switches include: .local (use mDNS) and .onion (use Tor).  This
   switch practice is not explicitly documented anywhere, and the method
   for accomplishing this varies by implementation.  As an interesting
   aside, the full semantics of domain names isn't really documented
   anywhere either, although [Ed Lewis domain-names draft] is a current
   attempt to rectify this.

   This technique of using the last label as a switch has a number of
   properties which make it attractive to people implementing alternate
   name resolution systems, including:

   o  The names can follow the common DNS syntax of LDH labels,
      separated by dots.  This means that these names can be entered in
      any application which takes exiting DNS names.

   o  The switch to the new resolution process can be implemented in a
      number of ways, such as custom application code, a shim in the
      normal DNS resolution process, or on the system's configured DNS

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   o  The names "look" like names to users.

   At this point, one should note RFC6303, which already defines
   "locally served zones", with the important difference that per
   RFC6303 the names get registered for special treatment if they are
   already special - they are not declared special by the registration.

   [RFC6761] defines ways to reserve domain names and could be read to
   augment the technical exemption made in [RFC2860] (IETF-ICANN MoU):

      "Note that (a) assignments of domain names for technical uses
      (such as domain names for inverse DNS lookup), (b) assignments of
      specialized address blocks (such as multicast or anycast blocks),
      and (c) experimental assignments are not considered to be policy
      issues, and shall remain subject to the provisions of this
      Section 4."

   The framework in [RFC6761]RFC6761 has recently been used to reserve
   the .onion label, allowing it to be used as a switch to the tor
   resolution process[RFC7686].  By the .onion label in the "Special-Use
   Domain Names" registry [TODO: WK - Link], The Tor Project can be
   assured that there will not be a .onion TLD created in the IANA
   rooted DNS, and thus the possibility of collisions in the namespace
   will be avoided.

   The discussions in the DNSOP WG and the IETF Last Call processes
   about the .onion registration in the Special Use Domain Names
   registry (1,200 messages) have made it apparent that clarity about if
   and how to treat this "protocol switching" practice would help a lot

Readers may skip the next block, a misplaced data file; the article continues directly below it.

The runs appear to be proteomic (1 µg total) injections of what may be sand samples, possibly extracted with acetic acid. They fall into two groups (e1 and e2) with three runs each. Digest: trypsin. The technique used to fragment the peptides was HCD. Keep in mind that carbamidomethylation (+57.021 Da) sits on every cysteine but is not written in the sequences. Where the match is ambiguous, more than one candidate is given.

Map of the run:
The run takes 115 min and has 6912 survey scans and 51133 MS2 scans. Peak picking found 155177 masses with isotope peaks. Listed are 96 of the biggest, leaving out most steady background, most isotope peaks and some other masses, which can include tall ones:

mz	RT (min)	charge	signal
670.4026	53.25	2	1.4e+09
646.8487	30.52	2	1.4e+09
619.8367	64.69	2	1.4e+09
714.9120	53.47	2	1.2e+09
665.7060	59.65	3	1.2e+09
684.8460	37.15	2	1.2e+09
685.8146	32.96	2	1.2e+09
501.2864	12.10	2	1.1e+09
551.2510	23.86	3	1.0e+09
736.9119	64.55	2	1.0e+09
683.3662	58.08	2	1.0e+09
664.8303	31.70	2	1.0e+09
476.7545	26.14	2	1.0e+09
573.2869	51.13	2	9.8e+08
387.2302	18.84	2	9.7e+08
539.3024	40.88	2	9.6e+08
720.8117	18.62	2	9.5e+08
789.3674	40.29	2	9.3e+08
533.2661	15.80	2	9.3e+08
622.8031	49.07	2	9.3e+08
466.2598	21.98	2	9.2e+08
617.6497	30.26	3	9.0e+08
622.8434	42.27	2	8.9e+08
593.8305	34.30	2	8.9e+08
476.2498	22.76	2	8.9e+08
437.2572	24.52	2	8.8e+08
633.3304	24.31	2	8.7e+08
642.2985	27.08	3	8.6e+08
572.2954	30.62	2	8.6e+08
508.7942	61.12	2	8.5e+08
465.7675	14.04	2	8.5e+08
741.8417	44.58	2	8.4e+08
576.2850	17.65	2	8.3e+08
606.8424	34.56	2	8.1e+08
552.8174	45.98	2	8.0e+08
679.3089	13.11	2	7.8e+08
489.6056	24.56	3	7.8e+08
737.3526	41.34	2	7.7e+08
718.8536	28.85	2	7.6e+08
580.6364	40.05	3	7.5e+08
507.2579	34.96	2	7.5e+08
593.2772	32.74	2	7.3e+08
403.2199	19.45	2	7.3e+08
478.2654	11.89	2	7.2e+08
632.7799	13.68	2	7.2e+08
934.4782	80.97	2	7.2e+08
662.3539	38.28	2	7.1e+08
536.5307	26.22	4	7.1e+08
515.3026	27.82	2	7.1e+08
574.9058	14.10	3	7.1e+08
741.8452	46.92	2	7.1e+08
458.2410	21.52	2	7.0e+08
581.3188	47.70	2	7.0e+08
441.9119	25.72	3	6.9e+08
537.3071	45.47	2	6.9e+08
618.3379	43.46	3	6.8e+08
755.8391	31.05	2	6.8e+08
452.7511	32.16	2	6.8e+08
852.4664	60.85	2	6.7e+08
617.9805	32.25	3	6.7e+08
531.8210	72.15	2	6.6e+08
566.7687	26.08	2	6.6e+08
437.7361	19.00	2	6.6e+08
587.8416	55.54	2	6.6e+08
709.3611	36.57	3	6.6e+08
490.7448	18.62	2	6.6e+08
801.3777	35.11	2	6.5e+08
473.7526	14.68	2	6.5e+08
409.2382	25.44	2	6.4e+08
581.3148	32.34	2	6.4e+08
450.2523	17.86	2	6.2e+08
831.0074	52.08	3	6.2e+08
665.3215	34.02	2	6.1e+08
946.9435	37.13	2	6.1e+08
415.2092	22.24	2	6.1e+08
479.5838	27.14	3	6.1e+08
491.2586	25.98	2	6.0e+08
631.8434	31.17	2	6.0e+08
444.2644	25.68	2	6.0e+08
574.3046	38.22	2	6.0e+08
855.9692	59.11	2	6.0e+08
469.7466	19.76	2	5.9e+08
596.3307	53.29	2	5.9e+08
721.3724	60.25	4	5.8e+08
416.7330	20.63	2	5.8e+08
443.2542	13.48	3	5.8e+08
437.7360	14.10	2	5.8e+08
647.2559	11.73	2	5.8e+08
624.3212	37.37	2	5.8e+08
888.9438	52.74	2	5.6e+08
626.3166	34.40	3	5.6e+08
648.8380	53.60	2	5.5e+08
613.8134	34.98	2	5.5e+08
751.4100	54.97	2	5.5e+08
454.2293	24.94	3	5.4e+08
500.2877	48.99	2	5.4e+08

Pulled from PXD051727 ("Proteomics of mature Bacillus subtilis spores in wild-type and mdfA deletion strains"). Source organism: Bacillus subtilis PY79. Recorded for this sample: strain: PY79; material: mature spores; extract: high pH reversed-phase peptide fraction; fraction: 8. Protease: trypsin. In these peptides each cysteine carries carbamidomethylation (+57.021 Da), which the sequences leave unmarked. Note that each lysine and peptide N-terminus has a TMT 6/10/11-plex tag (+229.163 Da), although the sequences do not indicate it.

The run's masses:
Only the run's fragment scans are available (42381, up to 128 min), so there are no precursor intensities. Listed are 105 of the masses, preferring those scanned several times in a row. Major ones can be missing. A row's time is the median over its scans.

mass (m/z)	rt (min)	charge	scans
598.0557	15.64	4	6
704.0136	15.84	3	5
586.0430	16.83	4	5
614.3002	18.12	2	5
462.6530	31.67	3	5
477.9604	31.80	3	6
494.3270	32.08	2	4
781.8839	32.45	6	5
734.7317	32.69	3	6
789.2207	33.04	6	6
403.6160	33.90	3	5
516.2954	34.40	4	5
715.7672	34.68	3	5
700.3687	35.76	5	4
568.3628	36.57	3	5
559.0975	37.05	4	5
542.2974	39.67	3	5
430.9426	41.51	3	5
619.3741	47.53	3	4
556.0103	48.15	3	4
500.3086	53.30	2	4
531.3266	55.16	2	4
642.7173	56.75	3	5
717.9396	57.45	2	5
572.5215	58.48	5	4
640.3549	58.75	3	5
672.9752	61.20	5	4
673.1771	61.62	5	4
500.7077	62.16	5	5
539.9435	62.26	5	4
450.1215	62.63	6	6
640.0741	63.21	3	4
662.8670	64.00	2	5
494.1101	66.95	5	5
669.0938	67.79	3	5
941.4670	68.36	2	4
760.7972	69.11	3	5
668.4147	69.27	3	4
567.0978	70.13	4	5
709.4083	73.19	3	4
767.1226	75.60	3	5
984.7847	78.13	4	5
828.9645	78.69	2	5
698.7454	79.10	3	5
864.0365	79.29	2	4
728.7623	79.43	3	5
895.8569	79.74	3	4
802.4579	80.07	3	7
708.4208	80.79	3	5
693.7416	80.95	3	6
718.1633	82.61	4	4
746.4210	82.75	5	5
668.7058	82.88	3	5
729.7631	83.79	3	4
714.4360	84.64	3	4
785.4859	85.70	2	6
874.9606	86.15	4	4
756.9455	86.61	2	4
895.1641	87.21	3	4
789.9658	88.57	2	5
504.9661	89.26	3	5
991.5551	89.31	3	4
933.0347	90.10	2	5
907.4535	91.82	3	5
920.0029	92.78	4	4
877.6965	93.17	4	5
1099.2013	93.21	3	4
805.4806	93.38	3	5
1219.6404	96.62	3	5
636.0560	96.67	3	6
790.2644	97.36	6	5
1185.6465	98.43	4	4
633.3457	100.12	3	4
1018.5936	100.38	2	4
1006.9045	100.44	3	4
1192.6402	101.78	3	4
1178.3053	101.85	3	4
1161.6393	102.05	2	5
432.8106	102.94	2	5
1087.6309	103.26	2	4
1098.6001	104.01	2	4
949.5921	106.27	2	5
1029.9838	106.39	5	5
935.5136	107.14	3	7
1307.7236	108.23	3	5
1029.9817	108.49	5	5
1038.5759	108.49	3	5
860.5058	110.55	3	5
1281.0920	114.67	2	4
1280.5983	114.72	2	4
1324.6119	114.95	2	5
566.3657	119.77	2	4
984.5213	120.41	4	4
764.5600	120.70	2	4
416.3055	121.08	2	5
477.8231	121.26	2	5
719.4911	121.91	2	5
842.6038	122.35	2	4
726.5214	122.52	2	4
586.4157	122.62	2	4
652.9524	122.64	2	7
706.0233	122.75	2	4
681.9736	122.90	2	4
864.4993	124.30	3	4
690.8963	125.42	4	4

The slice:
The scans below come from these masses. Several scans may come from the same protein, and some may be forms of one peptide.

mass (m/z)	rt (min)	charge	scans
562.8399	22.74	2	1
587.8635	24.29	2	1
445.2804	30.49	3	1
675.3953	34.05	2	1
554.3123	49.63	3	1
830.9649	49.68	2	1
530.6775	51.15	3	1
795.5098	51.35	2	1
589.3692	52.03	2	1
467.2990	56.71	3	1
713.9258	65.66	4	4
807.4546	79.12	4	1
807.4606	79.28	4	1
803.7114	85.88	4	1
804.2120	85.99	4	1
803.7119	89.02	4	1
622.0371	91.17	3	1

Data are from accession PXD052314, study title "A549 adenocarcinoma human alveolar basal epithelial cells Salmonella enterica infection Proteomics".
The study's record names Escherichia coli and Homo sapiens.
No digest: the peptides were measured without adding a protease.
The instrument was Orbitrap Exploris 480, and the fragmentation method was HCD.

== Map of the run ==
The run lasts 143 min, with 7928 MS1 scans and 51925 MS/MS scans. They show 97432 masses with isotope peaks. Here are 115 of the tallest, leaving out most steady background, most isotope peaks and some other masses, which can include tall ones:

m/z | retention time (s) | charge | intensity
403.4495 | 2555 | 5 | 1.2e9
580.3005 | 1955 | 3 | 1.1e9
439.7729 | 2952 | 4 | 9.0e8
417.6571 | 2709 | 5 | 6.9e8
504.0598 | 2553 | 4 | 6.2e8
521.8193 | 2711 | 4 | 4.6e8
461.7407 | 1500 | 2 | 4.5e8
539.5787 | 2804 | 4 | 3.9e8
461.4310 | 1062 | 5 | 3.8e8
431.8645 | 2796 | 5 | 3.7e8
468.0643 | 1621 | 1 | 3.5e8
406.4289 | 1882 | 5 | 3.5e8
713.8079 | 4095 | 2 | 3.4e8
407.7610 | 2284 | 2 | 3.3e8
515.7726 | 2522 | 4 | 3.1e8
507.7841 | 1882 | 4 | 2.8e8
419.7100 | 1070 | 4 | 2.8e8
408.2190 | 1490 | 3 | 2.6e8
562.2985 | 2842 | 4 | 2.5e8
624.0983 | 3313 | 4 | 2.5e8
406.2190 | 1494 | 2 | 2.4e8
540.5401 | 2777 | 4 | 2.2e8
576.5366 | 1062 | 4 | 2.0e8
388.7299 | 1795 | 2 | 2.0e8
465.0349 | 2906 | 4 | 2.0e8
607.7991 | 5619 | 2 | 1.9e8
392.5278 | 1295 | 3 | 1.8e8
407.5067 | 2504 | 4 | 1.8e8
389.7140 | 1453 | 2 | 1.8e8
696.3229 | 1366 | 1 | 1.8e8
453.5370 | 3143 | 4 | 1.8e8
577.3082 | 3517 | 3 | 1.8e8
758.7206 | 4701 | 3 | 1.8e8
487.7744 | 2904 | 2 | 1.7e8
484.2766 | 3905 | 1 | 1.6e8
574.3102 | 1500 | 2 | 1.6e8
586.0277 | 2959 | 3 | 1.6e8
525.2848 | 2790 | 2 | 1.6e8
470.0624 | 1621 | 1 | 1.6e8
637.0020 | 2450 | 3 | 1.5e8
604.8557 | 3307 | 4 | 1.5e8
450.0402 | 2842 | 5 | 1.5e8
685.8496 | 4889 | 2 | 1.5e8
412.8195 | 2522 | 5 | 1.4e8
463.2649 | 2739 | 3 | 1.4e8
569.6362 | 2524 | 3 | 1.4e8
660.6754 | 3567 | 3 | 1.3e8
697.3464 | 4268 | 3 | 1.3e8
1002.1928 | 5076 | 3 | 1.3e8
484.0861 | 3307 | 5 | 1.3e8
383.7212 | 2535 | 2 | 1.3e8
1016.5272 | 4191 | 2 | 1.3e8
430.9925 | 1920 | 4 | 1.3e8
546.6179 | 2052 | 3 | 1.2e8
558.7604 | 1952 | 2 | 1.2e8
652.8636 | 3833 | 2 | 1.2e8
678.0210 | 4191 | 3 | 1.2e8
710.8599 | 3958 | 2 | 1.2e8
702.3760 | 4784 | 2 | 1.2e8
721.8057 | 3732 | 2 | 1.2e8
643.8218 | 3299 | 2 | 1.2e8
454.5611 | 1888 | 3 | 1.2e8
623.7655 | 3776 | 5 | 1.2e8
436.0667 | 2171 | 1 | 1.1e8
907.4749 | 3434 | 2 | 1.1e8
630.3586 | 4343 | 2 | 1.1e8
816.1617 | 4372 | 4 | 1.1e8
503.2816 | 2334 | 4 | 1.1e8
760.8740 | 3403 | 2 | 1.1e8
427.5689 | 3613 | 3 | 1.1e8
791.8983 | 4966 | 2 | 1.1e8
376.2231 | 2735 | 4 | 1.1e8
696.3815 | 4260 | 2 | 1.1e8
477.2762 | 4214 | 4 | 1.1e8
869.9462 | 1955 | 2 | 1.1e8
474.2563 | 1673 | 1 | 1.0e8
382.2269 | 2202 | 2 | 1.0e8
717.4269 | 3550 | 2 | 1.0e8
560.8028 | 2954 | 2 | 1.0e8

in deciding the merit of future similar applications.

   One possible outcome of the discussion would be to decline to
   recognize such usage of domain names in the architecture, another one
   is to formalize it and better understand the issues that come with

   An additional consideration is that names which follow the DNS syntax
   (including those which use alternate name resolutions processes to
   the DNS) are in the same namespace as names in the DNS.  This means
   that currently both the IETF (through [RFC6761]) and ICANN are making
   allocations or reservations from a shared namespace.  If this
   continues to be the case, in order to avoid conflict, close
   coordination is necessary.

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3.  RFC6761

   In Section 5, [RFC6761] describes seven questions to be answered to
   justify how and why a particular domain name is special.  These seven
   questions can be broadly categorized as follows:

   1.  impact on end-users;

   2.  impact on applications;

   3.  impact on name resolution APIs and libraries;

   4.  impact on recursive resolvers;

   5.  impact on authoritative DNS servers;

   6.  impact on DNS server operators;

   7.  impact on DNS registries and registrars.

   The intent of those seven questions was originally to serve as the
   justifications for *why* the special-use registration should be
   granted, demonstrating that it (a) provides a result that the
   community judges to be good, and (b) the aforementioned good result
   cannot reasonably be achieved in another way.  The rough consensus
   from significant discussion was that .onion did satisfy both (a) and
   (b), but this was not clearly demonstrated by the answers to the
   "seven questions".  Furthermore, it is unclear if and how these
   questions could reliably and unambiguously be used to make the
   determination, leading to the conclusion that they are generally
   inadequate for making the determination whether a particular domain
   name qualifies as requiring special/different treatment.
   Applications which follow the [RFC6761] process are likely to devolve
   into a "beauty contest".  More over, the answers to the seven
   questions are not available in a machine readable form to
   applications that want to follow [RFC6761].

   So the answers to these seven questions can better be seen as
   providing guidance to the corresponding seven audiences on how to
   handle a special-use domain name once it has been reserved by
   inclusion in the Registry, and not as entrance filters for inclusion
   in the registry.

   They specify desired behavior in the internet for handling a
   particular domain name, not the basis for deciding whether the effort
   to implement special behavior across all of those audiences is worth
   the cost.  This indifference to costs is not necessarily scalable.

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   The justification in [RFC6761] is concerned with the rationale of